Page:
Scientists have reportedly discovered a new way of lower blood pressure and it comes from beneath the sea in the form of a rare seaweed. Reports suggest that the seaweed was discovered in South Korea by some local fishermen and that the make-up of the plant could have a huge number of health benefits.
The idea, in essence, is to get people to live longer through the new proteins discovered in the seaweed. While it may not be the elixir to extend life dramatically, it could still add years to people's lives, especially those whose blood pressure levels remain alarmingly high.
Seaweed has long been known to have high levels of positive health benefits, but scientists have not found a living plant that when ingested could return blood pressure to previously normal levels. The discovery could do wonders for the growing levels of those suffering from high blood pressure in the U.S. and elsewhere.
The pressure is on researchers to get to the bottom of the seaweed, quite literally, in isolating the proteins necessary to reduce blood pressure levels. According to Dr. Haengwoo Lee, the biochemist leading the multibillion dollar project that is expected to take a decade and a half, the plant chemical Seanol works at the most minute level.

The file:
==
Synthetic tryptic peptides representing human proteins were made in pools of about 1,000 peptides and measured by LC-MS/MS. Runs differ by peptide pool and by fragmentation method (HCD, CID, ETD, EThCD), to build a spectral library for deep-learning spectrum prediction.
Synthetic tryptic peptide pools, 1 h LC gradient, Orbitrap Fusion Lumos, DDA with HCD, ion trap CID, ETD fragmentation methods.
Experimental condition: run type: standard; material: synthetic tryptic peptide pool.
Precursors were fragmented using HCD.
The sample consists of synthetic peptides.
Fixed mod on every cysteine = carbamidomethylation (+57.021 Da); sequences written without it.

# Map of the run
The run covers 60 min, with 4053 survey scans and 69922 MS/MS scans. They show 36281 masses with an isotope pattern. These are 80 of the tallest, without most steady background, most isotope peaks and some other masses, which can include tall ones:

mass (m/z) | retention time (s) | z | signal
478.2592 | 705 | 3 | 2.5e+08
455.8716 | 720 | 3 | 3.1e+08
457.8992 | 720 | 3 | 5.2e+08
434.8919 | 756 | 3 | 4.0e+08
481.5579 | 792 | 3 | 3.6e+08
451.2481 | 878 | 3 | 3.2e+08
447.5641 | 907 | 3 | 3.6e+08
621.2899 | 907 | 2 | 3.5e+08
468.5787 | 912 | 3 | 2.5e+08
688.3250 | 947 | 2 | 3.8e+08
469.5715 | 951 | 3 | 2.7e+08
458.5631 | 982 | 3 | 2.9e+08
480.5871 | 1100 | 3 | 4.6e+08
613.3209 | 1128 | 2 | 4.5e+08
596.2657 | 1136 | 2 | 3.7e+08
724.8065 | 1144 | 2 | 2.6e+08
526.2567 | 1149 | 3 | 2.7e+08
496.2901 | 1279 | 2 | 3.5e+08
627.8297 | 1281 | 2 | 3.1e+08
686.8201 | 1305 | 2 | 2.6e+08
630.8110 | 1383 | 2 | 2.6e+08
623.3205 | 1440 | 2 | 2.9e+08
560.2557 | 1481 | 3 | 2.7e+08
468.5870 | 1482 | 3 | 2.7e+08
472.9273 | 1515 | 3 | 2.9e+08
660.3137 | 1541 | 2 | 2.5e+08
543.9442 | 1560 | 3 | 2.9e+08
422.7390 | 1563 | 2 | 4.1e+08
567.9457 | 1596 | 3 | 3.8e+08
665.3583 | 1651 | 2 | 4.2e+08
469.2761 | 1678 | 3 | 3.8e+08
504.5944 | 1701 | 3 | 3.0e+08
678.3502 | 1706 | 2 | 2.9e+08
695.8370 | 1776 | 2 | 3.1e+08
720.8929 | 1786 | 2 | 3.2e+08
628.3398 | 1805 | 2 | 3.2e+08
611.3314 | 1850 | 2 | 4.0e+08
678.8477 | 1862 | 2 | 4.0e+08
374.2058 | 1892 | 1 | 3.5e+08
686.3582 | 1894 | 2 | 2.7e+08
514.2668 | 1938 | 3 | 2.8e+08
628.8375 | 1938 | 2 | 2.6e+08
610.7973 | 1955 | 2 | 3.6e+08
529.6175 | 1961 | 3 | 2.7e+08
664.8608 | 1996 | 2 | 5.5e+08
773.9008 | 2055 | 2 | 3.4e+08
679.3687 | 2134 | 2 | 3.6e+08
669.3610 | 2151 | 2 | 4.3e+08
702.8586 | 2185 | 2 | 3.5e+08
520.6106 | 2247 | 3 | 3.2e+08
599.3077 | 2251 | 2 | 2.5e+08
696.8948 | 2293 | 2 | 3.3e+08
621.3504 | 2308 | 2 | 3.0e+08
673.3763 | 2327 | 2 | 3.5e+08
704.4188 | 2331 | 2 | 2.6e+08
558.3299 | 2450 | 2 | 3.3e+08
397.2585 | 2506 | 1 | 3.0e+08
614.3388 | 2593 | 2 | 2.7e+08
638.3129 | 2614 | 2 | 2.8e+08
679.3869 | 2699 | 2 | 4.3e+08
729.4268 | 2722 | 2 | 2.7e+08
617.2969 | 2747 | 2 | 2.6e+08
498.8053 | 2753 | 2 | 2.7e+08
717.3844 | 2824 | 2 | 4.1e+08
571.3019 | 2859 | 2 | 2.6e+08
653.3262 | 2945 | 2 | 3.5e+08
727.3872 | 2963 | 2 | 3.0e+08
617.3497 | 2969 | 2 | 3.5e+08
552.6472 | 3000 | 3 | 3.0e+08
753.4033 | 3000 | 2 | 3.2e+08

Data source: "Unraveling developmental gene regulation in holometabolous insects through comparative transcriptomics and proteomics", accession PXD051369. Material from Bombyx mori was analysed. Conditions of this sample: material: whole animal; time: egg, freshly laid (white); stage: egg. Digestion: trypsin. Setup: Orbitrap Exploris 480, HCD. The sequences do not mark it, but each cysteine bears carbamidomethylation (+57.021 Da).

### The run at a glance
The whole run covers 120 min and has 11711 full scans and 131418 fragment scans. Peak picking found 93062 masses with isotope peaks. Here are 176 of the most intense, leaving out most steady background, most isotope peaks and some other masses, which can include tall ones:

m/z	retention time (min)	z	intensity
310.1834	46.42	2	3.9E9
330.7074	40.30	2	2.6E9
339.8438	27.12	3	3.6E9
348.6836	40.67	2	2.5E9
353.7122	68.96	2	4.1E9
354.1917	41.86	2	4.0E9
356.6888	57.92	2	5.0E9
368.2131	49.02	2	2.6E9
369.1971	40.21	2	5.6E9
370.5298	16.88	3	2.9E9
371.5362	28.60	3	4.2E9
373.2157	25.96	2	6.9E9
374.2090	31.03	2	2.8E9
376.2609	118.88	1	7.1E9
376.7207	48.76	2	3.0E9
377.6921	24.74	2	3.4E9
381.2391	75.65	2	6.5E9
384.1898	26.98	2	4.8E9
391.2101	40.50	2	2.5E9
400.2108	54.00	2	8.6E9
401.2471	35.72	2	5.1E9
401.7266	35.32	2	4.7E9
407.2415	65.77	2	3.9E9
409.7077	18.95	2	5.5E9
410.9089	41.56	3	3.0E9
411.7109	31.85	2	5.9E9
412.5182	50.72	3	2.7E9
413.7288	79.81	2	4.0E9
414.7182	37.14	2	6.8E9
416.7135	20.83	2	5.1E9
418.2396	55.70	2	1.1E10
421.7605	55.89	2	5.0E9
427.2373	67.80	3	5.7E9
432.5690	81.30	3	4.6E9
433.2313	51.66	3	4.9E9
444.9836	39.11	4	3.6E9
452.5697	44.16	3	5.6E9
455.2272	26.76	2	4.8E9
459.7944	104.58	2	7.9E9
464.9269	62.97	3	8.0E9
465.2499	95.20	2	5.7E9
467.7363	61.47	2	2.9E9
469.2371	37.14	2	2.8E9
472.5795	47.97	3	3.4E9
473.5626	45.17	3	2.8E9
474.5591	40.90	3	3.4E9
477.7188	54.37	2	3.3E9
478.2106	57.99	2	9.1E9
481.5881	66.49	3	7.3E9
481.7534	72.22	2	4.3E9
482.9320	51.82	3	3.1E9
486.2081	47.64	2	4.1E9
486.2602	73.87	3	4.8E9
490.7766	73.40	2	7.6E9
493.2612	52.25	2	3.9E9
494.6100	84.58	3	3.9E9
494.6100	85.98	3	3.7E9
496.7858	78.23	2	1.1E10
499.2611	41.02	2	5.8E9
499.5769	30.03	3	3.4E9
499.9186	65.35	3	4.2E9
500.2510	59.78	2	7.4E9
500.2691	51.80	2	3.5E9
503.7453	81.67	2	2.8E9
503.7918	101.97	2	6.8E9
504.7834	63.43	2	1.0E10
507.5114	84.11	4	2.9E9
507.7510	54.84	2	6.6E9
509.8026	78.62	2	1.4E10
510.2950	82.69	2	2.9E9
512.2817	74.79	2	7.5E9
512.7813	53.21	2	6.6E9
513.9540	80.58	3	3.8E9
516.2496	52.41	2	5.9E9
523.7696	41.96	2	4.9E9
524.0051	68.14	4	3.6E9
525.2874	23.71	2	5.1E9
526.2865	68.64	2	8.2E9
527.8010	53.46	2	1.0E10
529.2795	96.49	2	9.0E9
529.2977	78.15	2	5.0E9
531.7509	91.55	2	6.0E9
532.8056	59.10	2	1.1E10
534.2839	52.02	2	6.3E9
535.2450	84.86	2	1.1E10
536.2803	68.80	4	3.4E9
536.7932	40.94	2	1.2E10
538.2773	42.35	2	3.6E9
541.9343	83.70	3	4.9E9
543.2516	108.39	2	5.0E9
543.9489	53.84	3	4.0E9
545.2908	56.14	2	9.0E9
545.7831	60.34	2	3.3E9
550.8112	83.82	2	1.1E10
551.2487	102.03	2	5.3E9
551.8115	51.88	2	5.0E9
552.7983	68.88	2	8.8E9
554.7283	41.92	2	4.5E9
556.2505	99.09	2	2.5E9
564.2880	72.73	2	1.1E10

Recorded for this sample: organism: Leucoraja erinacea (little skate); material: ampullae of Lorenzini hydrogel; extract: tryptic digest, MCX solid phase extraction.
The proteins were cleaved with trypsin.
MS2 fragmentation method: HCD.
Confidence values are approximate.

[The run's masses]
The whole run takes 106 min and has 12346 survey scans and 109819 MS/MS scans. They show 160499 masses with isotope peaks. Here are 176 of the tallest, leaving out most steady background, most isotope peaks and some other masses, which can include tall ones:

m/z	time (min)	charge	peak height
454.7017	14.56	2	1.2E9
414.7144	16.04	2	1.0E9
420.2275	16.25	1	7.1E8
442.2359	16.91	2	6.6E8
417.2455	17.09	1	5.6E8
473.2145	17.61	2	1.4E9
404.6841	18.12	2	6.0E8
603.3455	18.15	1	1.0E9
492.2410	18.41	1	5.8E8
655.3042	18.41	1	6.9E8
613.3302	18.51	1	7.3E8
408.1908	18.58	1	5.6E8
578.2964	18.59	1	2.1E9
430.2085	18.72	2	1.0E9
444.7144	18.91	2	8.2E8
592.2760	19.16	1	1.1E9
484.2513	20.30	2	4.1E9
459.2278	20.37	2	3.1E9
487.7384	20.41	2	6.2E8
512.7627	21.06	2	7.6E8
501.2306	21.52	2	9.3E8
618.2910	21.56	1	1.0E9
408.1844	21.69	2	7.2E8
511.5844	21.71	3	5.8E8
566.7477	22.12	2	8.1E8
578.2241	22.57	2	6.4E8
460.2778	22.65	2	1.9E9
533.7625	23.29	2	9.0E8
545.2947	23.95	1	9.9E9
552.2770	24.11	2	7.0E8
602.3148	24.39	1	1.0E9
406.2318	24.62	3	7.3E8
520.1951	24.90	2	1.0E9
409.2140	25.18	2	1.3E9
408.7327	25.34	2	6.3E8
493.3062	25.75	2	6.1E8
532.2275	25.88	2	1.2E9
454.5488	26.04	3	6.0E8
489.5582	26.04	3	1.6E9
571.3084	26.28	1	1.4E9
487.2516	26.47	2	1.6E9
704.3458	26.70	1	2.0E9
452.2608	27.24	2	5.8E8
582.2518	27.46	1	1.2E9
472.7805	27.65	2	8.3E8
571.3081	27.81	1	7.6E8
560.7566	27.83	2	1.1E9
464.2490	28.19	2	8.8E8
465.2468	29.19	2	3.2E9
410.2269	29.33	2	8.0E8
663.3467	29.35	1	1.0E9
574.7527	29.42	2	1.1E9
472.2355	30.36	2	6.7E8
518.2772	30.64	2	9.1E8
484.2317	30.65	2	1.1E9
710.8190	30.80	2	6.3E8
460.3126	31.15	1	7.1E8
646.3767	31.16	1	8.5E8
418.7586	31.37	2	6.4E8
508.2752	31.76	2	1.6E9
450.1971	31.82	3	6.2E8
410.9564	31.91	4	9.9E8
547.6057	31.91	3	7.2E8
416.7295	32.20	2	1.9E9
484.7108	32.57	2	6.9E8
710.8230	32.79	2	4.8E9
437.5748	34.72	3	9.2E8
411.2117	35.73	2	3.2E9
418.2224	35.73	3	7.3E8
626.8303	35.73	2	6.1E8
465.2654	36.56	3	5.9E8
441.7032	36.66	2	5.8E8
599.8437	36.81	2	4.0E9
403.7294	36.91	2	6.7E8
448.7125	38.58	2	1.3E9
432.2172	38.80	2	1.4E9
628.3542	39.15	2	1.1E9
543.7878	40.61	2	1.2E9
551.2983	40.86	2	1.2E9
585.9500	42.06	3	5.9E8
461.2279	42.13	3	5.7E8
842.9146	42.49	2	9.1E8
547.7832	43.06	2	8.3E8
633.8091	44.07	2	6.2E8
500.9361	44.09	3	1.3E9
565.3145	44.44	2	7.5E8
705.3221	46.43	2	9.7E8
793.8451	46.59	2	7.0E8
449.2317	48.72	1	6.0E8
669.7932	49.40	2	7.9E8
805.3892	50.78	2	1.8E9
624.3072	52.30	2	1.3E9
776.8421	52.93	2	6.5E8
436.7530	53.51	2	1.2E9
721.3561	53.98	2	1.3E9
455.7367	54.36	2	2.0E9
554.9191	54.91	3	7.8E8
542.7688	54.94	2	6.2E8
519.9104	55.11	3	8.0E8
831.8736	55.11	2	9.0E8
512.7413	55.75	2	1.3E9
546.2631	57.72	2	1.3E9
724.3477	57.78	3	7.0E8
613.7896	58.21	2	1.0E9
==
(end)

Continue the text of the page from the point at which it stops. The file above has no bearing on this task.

"Seanol works at the cellular level, slowing down the main causes of aging and disease," he said, adding that this can help prevent the starvation of good cells that die in our later years. He also hopes that through the marketization of Seanol, it can help to be a toxin reducer, even remover, from internal systems that need it in the human body.
Leading the charge is Marine Essentials, a research company that hopes the research Lee and his team are doing can help to create a new vitamin supplement they are dubbing Marine D3.
The medical world has yet to fully comment on the new findings and is likely to be watching closely for what could be an addition to medicine in helping to lower blood pressure levels that are becoming increasingly stressed as a result of living conditions, eating and drinking habits of people across the globe.